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3D Systems Makes Big Move into the Service Bureau Business

3D Systems Makes Big Move into the Service Bureau Business

3D Systems, the company that virtually created the rapid prototyping industry in the 1980s, announced a dramatic shift in business strategy today.

The company will now emphasize production of parts for overnight delivery, partly as a result of the year-old slump in orders for rapid prototyping machinery. Its new business is called 3Dproparts, which 3D Systems described as "the world's largest rapid prototyping and manufacturing parts service."

In a conference call, CEO Abe Reichental told Design News that year-to-date orders for SLA equipment are down about 25 percent compared to the same period last year. "We've been climbing out of that ditch very slowly," he said.

The business for parts, filled by companies called service providers, is the biggest revenue opportunity area in the business, he said.

To jump-start entry into the service business, 3D announced the acquisition of Acu-Cast Technologies, a service provider based in Lawrenceburg, TN. In addition to tooling and urethane casting departments, Acu-Cast has several rapid prototyping assets:

·       Six 3D Systems iPro stereolithography centers,

·       Two 3D Systems 5000 stereolithography machines,

·       One  3D Systems 3500 stereolithography  machine,

·       Six  3D Systems 250/50 Stereolithography solid-state systems, and

·       One 3D Systems ThermoJet Solid Object Printer.

What Acu-Cast doesn't have is equipment from competing producers of rapid prototyping equipment, such as the fused deposition modelers sold by Stratasys that makes parts from thermoplastics. Reichental told Design News that 3D Systems "will look very closely" at the acquisition of competing technologies in order to become a full capabilities service provider.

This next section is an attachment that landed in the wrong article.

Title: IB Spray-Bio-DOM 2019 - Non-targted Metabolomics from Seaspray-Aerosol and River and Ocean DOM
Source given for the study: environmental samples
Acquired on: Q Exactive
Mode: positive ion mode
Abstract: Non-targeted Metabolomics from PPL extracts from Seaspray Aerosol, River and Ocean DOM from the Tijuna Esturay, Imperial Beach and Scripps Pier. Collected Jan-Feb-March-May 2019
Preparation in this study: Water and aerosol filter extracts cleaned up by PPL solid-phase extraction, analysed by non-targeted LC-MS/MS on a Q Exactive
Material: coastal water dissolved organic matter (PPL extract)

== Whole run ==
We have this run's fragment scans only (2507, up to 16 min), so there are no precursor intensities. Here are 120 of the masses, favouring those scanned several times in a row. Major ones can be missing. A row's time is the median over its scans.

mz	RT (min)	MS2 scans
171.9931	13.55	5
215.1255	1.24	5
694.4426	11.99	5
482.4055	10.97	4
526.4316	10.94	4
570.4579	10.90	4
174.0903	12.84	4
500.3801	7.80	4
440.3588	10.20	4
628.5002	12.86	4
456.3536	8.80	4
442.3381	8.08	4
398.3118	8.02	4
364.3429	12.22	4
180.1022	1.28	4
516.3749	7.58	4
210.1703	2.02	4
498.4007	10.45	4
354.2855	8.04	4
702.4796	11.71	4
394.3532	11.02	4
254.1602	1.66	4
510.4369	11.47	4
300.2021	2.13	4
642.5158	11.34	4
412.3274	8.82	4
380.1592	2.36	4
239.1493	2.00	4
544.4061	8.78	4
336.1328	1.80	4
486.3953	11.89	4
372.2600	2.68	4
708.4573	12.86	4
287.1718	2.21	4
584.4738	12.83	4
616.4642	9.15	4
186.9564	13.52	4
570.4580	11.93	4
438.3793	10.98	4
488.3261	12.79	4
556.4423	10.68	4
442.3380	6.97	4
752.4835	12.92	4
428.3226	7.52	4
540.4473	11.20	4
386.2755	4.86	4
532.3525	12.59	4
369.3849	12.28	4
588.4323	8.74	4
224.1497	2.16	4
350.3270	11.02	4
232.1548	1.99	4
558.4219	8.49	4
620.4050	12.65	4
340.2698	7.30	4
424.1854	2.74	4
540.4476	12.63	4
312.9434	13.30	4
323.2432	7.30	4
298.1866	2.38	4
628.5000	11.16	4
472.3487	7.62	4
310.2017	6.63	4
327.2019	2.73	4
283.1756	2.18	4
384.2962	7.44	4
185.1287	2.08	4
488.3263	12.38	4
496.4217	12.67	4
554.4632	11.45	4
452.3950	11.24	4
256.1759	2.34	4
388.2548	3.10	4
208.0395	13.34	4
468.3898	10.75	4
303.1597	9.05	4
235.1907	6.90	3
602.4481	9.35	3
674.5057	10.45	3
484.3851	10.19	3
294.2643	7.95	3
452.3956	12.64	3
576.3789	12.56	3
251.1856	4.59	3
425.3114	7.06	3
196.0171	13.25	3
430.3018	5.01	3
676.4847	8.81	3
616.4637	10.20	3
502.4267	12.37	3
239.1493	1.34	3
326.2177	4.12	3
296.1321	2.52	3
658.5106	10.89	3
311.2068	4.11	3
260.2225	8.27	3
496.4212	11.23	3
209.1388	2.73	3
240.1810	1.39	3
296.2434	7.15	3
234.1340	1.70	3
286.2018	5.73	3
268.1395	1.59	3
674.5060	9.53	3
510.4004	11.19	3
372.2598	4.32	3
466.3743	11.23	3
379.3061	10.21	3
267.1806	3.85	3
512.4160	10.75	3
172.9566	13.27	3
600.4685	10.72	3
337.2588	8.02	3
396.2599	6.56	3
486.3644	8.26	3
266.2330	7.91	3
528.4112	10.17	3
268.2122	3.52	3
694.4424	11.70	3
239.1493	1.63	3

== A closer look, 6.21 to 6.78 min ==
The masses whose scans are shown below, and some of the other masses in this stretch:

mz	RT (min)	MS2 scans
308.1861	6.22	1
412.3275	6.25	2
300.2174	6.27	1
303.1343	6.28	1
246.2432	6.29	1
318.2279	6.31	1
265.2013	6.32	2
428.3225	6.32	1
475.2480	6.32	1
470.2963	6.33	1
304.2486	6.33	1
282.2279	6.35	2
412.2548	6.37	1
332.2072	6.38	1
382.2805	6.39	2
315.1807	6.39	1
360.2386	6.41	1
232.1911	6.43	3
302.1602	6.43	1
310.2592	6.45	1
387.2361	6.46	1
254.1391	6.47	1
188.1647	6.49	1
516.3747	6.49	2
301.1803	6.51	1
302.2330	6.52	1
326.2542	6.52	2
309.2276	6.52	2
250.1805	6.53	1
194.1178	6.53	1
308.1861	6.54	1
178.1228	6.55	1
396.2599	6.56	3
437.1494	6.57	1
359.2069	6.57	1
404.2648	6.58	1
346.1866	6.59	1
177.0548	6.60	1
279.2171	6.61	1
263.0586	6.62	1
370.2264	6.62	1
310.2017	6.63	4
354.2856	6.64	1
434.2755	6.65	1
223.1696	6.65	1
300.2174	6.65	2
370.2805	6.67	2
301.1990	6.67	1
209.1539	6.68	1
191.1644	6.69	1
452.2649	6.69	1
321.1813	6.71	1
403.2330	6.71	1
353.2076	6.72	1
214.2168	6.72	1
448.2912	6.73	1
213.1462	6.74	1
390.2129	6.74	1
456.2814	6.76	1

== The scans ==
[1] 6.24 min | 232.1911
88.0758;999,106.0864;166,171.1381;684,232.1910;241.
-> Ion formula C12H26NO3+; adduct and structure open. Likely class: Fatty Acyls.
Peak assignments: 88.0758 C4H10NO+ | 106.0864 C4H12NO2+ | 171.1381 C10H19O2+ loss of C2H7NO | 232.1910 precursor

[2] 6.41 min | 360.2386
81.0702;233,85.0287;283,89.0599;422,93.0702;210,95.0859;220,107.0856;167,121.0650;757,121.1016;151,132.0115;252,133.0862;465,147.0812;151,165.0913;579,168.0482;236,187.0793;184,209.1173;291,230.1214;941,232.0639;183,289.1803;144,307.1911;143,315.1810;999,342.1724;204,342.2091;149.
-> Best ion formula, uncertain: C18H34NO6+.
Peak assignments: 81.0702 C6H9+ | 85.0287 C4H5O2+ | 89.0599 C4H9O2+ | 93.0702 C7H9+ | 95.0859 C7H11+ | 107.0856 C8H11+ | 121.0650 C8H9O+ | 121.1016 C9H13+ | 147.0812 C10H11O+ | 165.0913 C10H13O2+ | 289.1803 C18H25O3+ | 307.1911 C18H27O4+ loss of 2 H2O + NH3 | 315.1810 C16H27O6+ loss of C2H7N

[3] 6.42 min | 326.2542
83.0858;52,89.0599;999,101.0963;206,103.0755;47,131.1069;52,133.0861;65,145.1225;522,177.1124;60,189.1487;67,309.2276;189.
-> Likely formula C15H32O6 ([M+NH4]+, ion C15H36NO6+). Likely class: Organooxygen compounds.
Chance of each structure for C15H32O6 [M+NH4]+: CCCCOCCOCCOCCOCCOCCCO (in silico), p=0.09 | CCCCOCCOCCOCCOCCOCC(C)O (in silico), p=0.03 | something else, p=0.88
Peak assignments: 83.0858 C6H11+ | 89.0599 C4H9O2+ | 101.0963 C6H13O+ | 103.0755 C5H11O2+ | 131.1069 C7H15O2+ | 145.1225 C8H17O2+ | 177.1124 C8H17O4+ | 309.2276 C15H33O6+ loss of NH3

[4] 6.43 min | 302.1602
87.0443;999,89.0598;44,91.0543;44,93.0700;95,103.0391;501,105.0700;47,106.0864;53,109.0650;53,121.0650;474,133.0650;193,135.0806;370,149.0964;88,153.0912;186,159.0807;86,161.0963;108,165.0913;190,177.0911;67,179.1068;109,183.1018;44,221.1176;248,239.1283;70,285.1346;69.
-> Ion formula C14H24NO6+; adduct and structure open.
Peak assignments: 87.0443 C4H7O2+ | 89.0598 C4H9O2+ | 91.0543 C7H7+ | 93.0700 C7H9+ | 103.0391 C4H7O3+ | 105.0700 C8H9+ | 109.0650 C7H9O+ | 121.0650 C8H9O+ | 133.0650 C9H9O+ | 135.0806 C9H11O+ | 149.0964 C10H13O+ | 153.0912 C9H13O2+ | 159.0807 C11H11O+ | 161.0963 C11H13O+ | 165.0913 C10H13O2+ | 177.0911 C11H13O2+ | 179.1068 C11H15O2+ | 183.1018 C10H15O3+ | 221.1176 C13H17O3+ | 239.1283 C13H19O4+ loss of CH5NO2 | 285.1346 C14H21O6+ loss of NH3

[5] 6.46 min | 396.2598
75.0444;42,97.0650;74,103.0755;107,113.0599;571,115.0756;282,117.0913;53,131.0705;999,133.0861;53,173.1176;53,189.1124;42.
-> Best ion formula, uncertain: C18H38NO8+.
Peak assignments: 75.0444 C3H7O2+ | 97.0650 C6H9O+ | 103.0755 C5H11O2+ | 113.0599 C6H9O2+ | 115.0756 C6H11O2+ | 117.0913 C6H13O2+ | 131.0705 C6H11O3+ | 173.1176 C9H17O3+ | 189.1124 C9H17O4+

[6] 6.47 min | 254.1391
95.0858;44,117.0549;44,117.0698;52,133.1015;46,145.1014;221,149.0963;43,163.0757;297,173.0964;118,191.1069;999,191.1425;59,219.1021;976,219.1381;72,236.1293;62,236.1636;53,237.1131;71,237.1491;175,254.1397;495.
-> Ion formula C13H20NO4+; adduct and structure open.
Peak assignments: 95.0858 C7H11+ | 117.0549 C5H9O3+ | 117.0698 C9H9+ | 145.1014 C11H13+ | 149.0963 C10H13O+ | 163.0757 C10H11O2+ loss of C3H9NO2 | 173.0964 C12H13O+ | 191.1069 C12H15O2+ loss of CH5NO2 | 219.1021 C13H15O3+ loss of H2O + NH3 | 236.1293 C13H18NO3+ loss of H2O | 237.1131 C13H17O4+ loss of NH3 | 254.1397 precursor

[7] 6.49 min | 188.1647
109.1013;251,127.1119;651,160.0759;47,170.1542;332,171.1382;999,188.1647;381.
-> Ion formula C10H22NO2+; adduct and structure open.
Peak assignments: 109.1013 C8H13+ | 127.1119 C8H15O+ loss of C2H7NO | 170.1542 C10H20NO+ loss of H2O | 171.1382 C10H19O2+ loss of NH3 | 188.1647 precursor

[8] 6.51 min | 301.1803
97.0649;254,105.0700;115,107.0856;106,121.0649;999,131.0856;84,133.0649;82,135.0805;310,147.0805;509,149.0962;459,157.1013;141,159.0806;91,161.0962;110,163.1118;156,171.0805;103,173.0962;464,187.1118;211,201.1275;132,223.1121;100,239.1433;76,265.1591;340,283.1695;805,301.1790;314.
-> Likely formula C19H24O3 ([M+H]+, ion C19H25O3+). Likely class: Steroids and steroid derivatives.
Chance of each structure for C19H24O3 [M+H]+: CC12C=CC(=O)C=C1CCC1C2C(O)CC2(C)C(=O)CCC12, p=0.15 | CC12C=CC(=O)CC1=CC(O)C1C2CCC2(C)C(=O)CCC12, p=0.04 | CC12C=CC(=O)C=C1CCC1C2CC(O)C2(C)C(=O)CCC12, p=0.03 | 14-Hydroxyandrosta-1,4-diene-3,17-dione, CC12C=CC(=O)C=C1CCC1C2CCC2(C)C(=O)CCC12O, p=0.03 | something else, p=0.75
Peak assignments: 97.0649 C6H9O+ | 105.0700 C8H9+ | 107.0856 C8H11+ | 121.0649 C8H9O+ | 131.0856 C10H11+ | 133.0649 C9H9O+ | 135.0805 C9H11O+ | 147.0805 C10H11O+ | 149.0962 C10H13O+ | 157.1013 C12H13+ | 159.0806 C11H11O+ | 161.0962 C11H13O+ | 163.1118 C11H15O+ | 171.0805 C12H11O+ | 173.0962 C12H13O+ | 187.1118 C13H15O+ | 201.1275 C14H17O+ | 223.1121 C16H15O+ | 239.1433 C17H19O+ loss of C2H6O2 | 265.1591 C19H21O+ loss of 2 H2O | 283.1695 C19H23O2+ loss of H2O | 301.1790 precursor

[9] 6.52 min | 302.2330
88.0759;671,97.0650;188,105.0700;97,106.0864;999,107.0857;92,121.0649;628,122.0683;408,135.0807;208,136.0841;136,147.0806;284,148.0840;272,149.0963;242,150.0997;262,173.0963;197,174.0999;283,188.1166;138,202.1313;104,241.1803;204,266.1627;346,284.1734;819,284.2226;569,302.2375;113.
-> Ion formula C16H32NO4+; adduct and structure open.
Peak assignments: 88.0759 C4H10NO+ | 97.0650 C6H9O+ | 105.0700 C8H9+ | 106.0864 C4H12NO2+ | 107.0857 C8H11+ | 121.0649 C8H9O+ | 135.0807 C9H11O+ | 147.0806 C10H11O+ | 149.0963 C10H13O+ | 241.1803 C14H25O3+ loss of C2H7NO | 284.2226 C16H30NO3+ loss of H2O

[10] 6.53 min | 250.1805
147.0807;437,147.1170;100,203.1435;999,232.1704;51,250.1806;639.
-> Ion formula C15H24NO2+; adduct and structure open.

One problem could be the potential that service bureau customers of 3D Systems would view them as a competitor in the crowded market to sell parts. Even some large plastics processors have announced plans to sell RP parts over the Internet.

Reichental said customers were briefed on the company's plans as the acquisition process was under way. He said "they get it" and reacted positively. He offered the potential for other service bureaus, particularly small ones, to join a sales network with 3D Systems.

Even R&D will be affected. "We will definitely adjust our R&D goals," said Reichental. Emphasis will shift to technology that supports its service bureau business, such as more materials and more processes.

"We are also asking ourselves what kind of large-volume production capacity can we develop for our use in house so we can develop a level of differentiation for our customers," Reichental said. The comment refers to a growing trend to use technologies originally developed for rapid prototyping for low-volume production requirements. The primary advantage is the elimination of tooling costs.

Reichental briefed investors on the news yesterday morning, and the company's stock nudged slightly higher afterward and then dropped. 3D systems stock has traded in a very wide range in the last 12 months, from a low of $3.76 per share in March to a high of $14.57 a year ago. Stock was trading around $9.15 late in the session. 3D Systems narrowed its net loss in the first six months of 2009, compared to the same period in 2008.

TAGS: Materials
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